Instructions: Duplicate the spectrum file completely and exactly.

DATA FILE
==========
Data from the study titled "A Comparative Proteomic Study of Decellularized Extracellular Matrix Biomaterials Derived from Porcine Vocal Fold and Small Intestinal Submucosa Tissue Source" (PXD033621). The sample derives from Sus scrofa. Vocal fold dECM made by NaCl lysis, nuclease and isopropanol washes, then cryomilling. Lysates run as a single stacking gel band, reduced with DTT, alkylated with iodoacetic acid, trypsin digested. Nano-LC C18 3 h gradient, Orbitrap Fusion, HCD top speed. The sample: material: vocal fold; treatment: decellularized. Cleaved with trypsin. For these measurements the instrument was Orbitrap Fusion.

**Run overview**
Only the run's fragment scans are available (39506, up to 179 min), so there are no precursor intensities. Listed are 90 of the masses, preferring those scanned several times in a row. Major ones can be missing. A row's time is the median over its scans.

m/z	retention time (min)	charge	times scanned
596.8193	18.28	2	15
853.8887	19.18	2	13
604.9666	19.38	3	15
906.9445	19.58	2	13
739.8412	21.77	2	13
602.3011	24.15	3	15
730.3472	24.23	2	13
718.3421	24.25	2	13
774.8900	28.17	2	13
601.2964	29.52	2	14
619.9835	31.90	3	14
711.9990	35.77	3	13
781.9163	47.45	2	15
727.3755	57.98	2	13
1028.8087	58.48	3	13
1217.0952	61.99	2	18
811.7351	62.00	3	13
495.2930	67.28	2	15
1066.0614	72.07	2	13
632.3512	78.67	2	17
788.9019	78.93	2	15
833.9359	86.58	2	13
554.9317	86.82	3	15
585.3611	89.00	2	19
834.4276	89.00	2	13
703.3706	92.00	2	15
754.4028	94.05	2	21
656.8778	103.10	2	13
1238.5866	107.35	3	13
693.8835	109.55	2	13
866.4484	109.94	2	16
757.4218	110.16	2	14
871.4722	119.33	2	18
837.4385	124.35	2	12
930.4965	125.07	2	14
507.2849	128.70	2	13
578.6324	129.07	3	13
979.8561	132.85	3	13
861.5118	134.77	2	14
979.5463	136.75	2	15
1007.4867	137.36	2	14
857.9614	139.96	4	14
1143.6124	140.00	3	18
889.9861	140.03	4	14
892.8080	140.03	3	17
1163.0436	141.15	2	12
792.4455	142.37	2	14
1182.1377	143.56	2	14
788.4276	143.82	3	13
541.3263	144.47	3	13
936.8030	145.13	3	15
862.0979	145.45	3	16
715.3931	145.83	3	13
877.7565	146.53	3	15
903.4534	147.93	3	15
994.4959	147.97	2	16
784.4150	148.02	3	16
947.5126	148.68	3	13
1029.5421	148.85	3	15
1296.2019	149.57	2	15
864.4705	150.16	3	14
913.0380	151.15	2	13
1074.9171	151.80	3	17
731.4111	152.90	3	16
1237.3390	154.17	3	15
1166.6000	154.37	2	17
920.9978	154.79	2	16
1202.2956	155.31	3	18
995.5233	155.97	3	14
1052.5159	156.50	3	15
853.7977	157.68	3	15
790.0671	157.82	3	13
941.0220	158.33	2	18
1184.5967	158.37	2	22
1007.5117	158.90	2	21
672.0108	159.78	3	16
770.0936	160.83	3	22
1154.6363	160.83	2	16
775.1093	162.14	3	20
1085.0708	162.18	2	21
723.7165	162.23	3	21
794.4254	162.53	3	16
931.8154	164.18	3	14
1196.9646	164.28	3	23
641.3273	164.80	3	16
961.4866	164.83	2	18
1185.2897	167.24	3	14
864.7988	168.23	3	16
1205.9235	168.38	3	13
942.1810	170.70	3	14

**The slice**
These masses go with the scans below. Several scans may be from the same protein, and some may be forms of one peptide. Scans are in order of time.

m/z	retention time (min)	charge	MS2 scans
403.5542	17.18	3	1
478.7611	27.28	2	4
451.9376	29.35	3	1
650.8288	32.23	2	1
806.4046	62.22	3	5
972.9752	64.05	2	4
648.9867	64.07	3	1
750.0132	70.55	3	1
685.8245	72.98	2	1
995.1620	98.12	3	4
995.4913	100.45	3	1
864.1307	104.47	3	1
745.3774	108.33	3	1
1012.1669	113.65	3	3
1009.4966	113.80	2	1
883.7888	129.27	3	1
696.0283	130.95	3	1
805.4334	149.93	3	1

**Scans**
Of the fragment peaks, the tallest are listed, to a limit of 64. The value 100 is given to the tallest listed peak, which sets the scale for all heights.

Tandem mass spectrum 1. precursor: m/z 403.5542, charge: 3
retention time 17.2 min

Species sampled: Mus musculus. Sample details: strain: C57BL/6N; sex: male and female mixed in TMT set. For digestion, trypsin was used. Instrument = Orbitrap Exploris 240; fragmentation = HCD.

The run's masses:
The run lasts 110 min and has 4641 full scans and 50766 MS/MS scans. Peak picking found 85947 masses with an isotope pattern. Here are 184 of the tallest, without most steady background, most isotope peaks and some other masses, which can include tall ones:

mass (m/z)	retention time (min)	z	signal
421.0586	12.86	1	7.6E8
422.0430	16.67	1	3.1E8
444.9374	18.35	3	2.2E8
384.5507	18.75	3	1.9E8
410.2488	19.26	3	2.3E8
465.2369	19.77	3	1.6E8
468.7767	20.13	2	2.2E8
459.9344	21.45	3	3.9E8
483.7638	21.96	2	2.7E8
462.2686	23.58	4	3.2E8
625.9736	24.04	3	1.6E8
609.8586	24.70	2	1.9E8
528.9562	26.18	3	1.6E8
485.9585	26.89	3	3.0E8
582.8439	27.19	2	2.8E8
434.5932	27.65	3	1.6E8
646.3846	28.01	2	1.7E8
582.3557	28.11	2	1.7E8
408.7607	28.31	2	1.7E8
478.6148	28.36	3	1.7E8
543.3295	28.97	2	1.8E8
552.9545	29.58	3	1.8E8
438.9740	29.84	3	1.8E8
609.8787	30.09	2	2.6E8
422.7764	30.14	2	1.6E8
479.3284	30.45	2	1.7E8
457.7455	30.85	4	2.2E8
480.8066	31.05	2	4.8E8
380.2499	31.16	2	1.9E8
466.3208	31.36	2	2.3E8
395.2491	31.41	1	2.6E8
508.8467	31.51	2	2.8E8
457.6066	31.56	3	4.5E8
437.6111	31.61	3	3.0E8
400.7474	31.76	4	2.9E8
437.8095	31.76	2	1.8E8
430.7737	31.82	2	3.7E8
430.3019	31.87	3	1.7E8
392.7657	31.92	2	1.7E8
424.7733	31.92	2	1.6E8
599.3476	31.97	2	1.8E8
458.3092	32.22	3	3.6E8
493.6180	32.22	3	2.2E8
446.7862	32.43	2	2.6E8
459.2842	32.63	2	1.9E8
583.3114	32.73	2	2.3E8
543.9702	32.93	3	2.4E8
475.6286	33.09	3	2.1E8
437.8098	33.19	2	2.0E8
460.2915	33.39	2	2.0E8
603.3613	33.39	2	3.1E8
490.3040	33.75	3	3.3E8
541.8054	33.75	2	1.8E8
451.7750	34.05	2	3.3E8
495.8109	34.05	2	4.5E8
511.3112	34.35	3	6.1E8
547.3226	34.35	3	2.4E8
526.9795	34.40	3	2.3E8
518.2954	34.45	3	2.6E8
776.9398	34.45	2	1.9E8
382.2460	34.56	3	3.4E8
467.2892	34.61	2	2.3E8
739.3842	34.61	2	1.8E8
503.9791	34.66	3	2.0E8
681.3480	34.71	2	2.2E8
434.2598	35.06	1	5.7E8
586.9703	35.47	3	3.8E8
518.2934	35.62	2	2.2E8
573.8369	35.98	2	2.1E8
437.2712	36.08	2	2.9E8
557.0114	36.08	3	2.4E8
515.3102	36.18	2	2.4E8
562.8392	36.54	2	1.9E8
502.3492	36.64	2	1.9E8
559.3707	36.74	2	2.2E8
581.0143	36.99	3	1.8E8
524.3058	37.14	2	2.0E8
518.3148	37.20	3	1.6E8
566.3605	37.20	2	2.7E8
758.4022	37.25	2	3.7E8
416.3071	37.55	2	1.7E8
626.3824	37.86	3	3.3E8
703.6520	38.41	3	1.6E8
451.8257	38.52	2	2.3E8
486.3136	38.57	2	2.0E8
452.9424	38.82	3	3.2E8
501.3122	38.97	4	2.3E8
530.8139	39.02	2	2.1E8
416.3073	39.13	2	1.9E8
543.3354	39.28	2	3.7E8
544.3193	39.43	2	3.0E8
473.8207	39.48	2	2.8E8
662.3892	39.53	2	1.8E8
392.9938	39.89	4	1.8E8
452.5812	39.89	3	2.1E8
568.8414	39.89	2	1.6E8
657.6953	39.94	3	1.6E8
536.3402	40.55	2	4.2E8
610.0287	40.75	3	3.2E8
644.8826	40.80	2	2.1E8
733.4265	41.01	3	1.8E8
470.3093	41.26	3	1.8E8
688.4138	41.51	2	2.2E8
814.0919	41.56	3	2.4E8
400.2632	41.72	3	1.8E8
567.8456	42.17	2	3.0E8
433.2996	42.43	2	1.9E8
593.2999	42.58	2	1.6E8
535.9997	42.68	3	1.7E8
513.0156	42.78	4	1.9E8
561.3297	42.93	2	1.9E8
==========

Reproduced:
Data from the study titled "A Comparative Proteomic Study of Decellularized Extracellular Matrix Biomaterials Derived from Porcine Vocal Fold and Small Intestinal Submucosa Tissue Source" (PXD033621). The sample derives from Sus scrofa. Vocal fold dECM made by NaCl lysis, nuclease and isopropanol washes, then cryomilling. Lysates run as a single stacking gel band, reduced with DTT, alkylated with iodoacetic acid, trypsin digested. Nano-LC C18 3 h gradient, Orbitrap Fusion, HCD top speed. The sample: material: vocal fold; treatment: decellularized. Cleaved with trypsin. For these measurements the instrument was Orbitrap Fusion.

**Run overview**
Only the run's fragment scans are available (39506, up to 179 min), so there are no precursor intensities. Listed are 90 of the masses, preferring those scanned several times in a row. Major ones can be missing. A row's time is the median over its scans.

m/z	retention time (min)	charge	times scanned
596.8193	18.28	2	15
853.8887	19.18	2	13
604.9666	19.38	3	15
906.9445	19.58	2	13
739.8412	21.77	2	13
602.3011	24.15	3	15
730.3472	24.23	2	13
718.3421	24.25	2	13
774.8900	28.17	2	13
601.2964	29.52	2	14
619.9835	31.90	3	14
711.9990	35.77	3	13
781.9163	47.45	2	15
727.3755	57.98	2	13
1028.8087	58.48	3	13
1217.0952	61.99	2	18
811.7351	62.00	3	13
495.2930	67.28	2	15
1066.0614	72.07	2	13
632.3512	78.67	2	17
788.9019	78.93	2	15
833.9359	86.58	2	13
554.9317	86.82	3	15
585.3611	89.00	2	19
834.4276	89.00	2	13
703.3706	92.00	2	15
754.4028	94.05	2	21
656.8778	103.10	2	13
1238.5866	107.35	3	13
693.8835	109.55	2	13
866.4484	109.94	2	16
757.4218	110.16	2	14
871.4722	119.33	2	18
837.4385	124.35	2	12
930.4965	125.07	2	14
507.2849	128.70	2	13
578.6324	129.07	3	13
979.8561	132.85	3	13
861.5118	134.77	2	14
979.5463	136.75	2	15
1007.4867	137.36	2	14
857.9614	139.96	4	14
1143.6124	140.00	3	18
889.9861	140.03	4	14
892.8080	140.03	3	17
1163.0436	141.15	2	12
792.4455	142.37	2	14
1182.1377	143.56	2	14
788.4276	143.82	3	13
541.3263	144.47	3	13
936.8030	145.13	3	15
862.0979	145.45	3	16
715.3931	145.83	3	13
877.7565	146.53	3	15
903.4534	147.93	3	15
994.4959	147.97	2	16
784.4150	148.02	3	16
947.5126	148.68	3	13
1029.5421	148.85	3	15
1296.2019	149.57	2	15
864.4705	150.16	3	14
913.0380	151.15	2	13
1074.9171	151.80	3	17
731.4111	152.90	3	16
1237.3390	154.17	3	15
1166.6000	154.37	2	17
920.9978	154.79	2	16
1202.2956	155.31	3	18
995.5233	155.97	3	14
1052.5159	156.50	3	15
853.7977	157.68	3	15
790.0671	157.82	3	13
941.0220	158.33	2	18
1184.5967	158.37	2	22
1007.5117	158.90	2	21
672.0108	159.78	3	16
770.0936	160.83	3	22
1154.6363	160.83	2	16
775.1093	162.14	3	20
1085.0708	162.18	2	21
723.7165	162.23	3	21
794.4254	162.53	3	16
931.8154	164.18	3	14
1196.9646	164.28	3	23
641.3273	164.80	3	16
961.4866	164.83	2	18
1185.2897	167.24	3	14
864.7988	168.23	3	16
1205.9235	168.38	3	13
942.1810	170.70	3	14

**The slice**
These masses go with the scans below. Several scans may be from the same protein, and some may be forms of one peptide. Scans are in order of time.

m/z	retention time (min)	charge	MS2 scans
403.5542	17.18	3	1
478.7611	27.28	2	4
451.9376	29.35	3	1
650.8288	32.23	2	1
806.4046	62.22	3	5
972.9752	64.05	2	4
648.9867	64.07	3	1
750.0132	70.55	3	1
685.8245	72.98	2	1
995.1620	98.12	3	4
995.4913	100.45	3	1
864.1307	104.47	3	1
745.3774	108.33	3	1
1012.1669	113.65	3	3
1009.4966	113.80	2	1
883.7888	129.27	3	1
696.0283	130.95	3	1
805.4334	149.93	3	1

**Scans**
Of the fragment peaks, the tallest are listed, to a limit of 64. The value 100 is given to the tallest listed peak, which sets the scale for all heights.

Tandem mass spectrum 1. precursor: m/z 403.5542, charge: 3
retention time 17.2 min

Species sampled: Mus musculus. Sample details: strain: C57BL/6N; sex: male and female mixed in TMT set. For digestion, trypsin was used. Instrument = Orbitrap Exploris 240; fragmentation = HCD.

The run's masses:
The run lasts 110 min and has 4641 full scans and 50766 MS/MS scans. Peak picking found 85947 masses with an isotope pattern. Here are 184 of the tallest, without most steady background, most isotope peaks and some other masses, which can include tall ones:

mass (m/z)	retention time (min)	z	signal
421.0586	12.86	1	7.6E8
422.0430	16.67	1	3.1E8
444.9374	18.35	3	2.2E8
384.5507	18.75	3	1.9E8
410.2488	19.26	3	2.3E8
465.2369	19.77	3	1.6E8
468.7767	20.13	2	2.2E8
459.9344	21.45	3	3.9E8
483.7638	21.96	2	2.7E8
462.2686	23.58	4	3.2E8
625.9736	24.04	3	1.6E8
609.8586	24.70	2	1.9E8
528.9562	26.18	3	1.6E8
485.9585	26.89	3	3.0E8
582.8439	27.19	2	2.8E8
434.5932	27.65	3	1.6E8
646.3846	28.01	2	1.7E8
582.3557	28.11	2	1.7E8
408.7607	28.31	2	1.7E8
478.6148	28.36	3	1.7E8
543.3295	28.97	2	1.8E8
552.9545	29.58	3	1.8E8
438.9740	29.84	3	1.8E8
609.8787	30.09	2	2.6E8
422.7764	30.14	2	1.6E8
479.3284	30.45	2	1.7E8
457.7455	30.85	4	2.2E8
480.8066	31.05	2	4.8E8
380.2499	31.16	2	1.9E8
466.3208	31.36	2	2.3E8
395.2491	31.41	1	2.6E8
508.8467	31.51	2	2.8E8
457.6066	31.56	3	4.5E8
437.6111	31.61	3	3.0E8
400.7474	31.76	4	2.9E8
437.8095	31.76	2	1.8E8
430.7737	31.82	2	3.7E8
430.3019	31.87	3	1.7E8
392.7657	31.92	2	1.7E8
424.7733	31.92	2	1.6E8
599.3476	31.97	2	1.8E8
458.3092	32.22	3	3.6E8
493.6180	32.22	3	2.2E8
446.7862	32.43	2	2.6E8
459.2842	32.63	2	1.9E8
583.3114	32.73	2	2.3E8
543.9702	32.93	3	2.4E8
475.6286	33.09	3	2.1E8
437.8098	33.19	2	2.0E8
460.2915	33.39	2	2.0E8
603.3613	33.39	2	3.1E8
490.3040	33.75	3	3.3E8
541.8054	33.75	2	1.8E8
451.7750	34.05	2	3.3E8
495.8109	34.05	2	4.5E8
511.3112	34.35	3	6.1E8
547.3226	34.35	3	2.4E8
526.9795	34.40	3	2.3E8
518.2954	34.45	3	2.6E8
776.9398	34.45	2	1.9E8
382.2460	34.56	3	3.4E8
467.2892	34.61	2	2.3E8
739.3842	34.61	2	1.8E8
503.9791	34.66	3	2.0E8
681.3480	34.71	2	2.2E8
434.2598	35.06	1	5.7E8
586.9703	35.47	3	3.8E8
518.2934	35.62	2	2.2E8
573.8369	35.98	2	2.1E8
437.2712	36.08	2	2.9E8
557.0114	36.08	3	2.4E8
515.3102	36.18	2	2.4E8
562.8392	36.54	2	1.9E8
502.3492	36.64	2	1.9E8
559.3707	36.74	2	2.2E8
581.0143	36.99	3	1.8E8
524.3058	37.14	2	2.0E8
518.3148	37.20	3	1.6E8
566.3605	37.20	2	2.7E8
758.4022	37.25	2	3.7E8
416.3071	37.55	2	1.7E8
626.3824	37.86	3	3.3E8
703.6520	38.41	3	1.6E8
451.8257	38.52	2	2.3E8
486.3136	38.57	2	2.0E8
452.9424	38.82	3	3.2E8
501.3122	38.97	4	2.3E8
530.8139	39.02	2	2.1E8
416.3073	39.13	2	1.9E8
543.3354	39.28	2	3.7E8
544.3193	39.43	2	3.0E8
473.8207	39.48	2	2.8E8
662.3892	39.53	2	1.8E8
392.9938	39.89	4	1.8E8
452.5812	39.89	3	2.1E8
568.8414	39.89	2	1.6E8
657.6953	39.94	3	1.6E8
536.3402	40.55	2	4.2E8
610.0287	40.75	3	3.2E8
644.8826	40.80	2	2.1E8
733.4265	41.01	3	1.8E8
470.3093	41.26	3	1.8E8
688.4138	41.51	2	2.2E8
814.0919	41.56	3	2.4E8
400.2632	41.72	3	1.8E8
567.8456	42.17	2	3.0E8
433.2996	42.43	2	1.9E8
593.2999	42.58	2	1.6E8
535.9997	42.68	3	1.7E8
513.0156	42.78	4	1.9E8
561.3297	42.93	2	1.9E8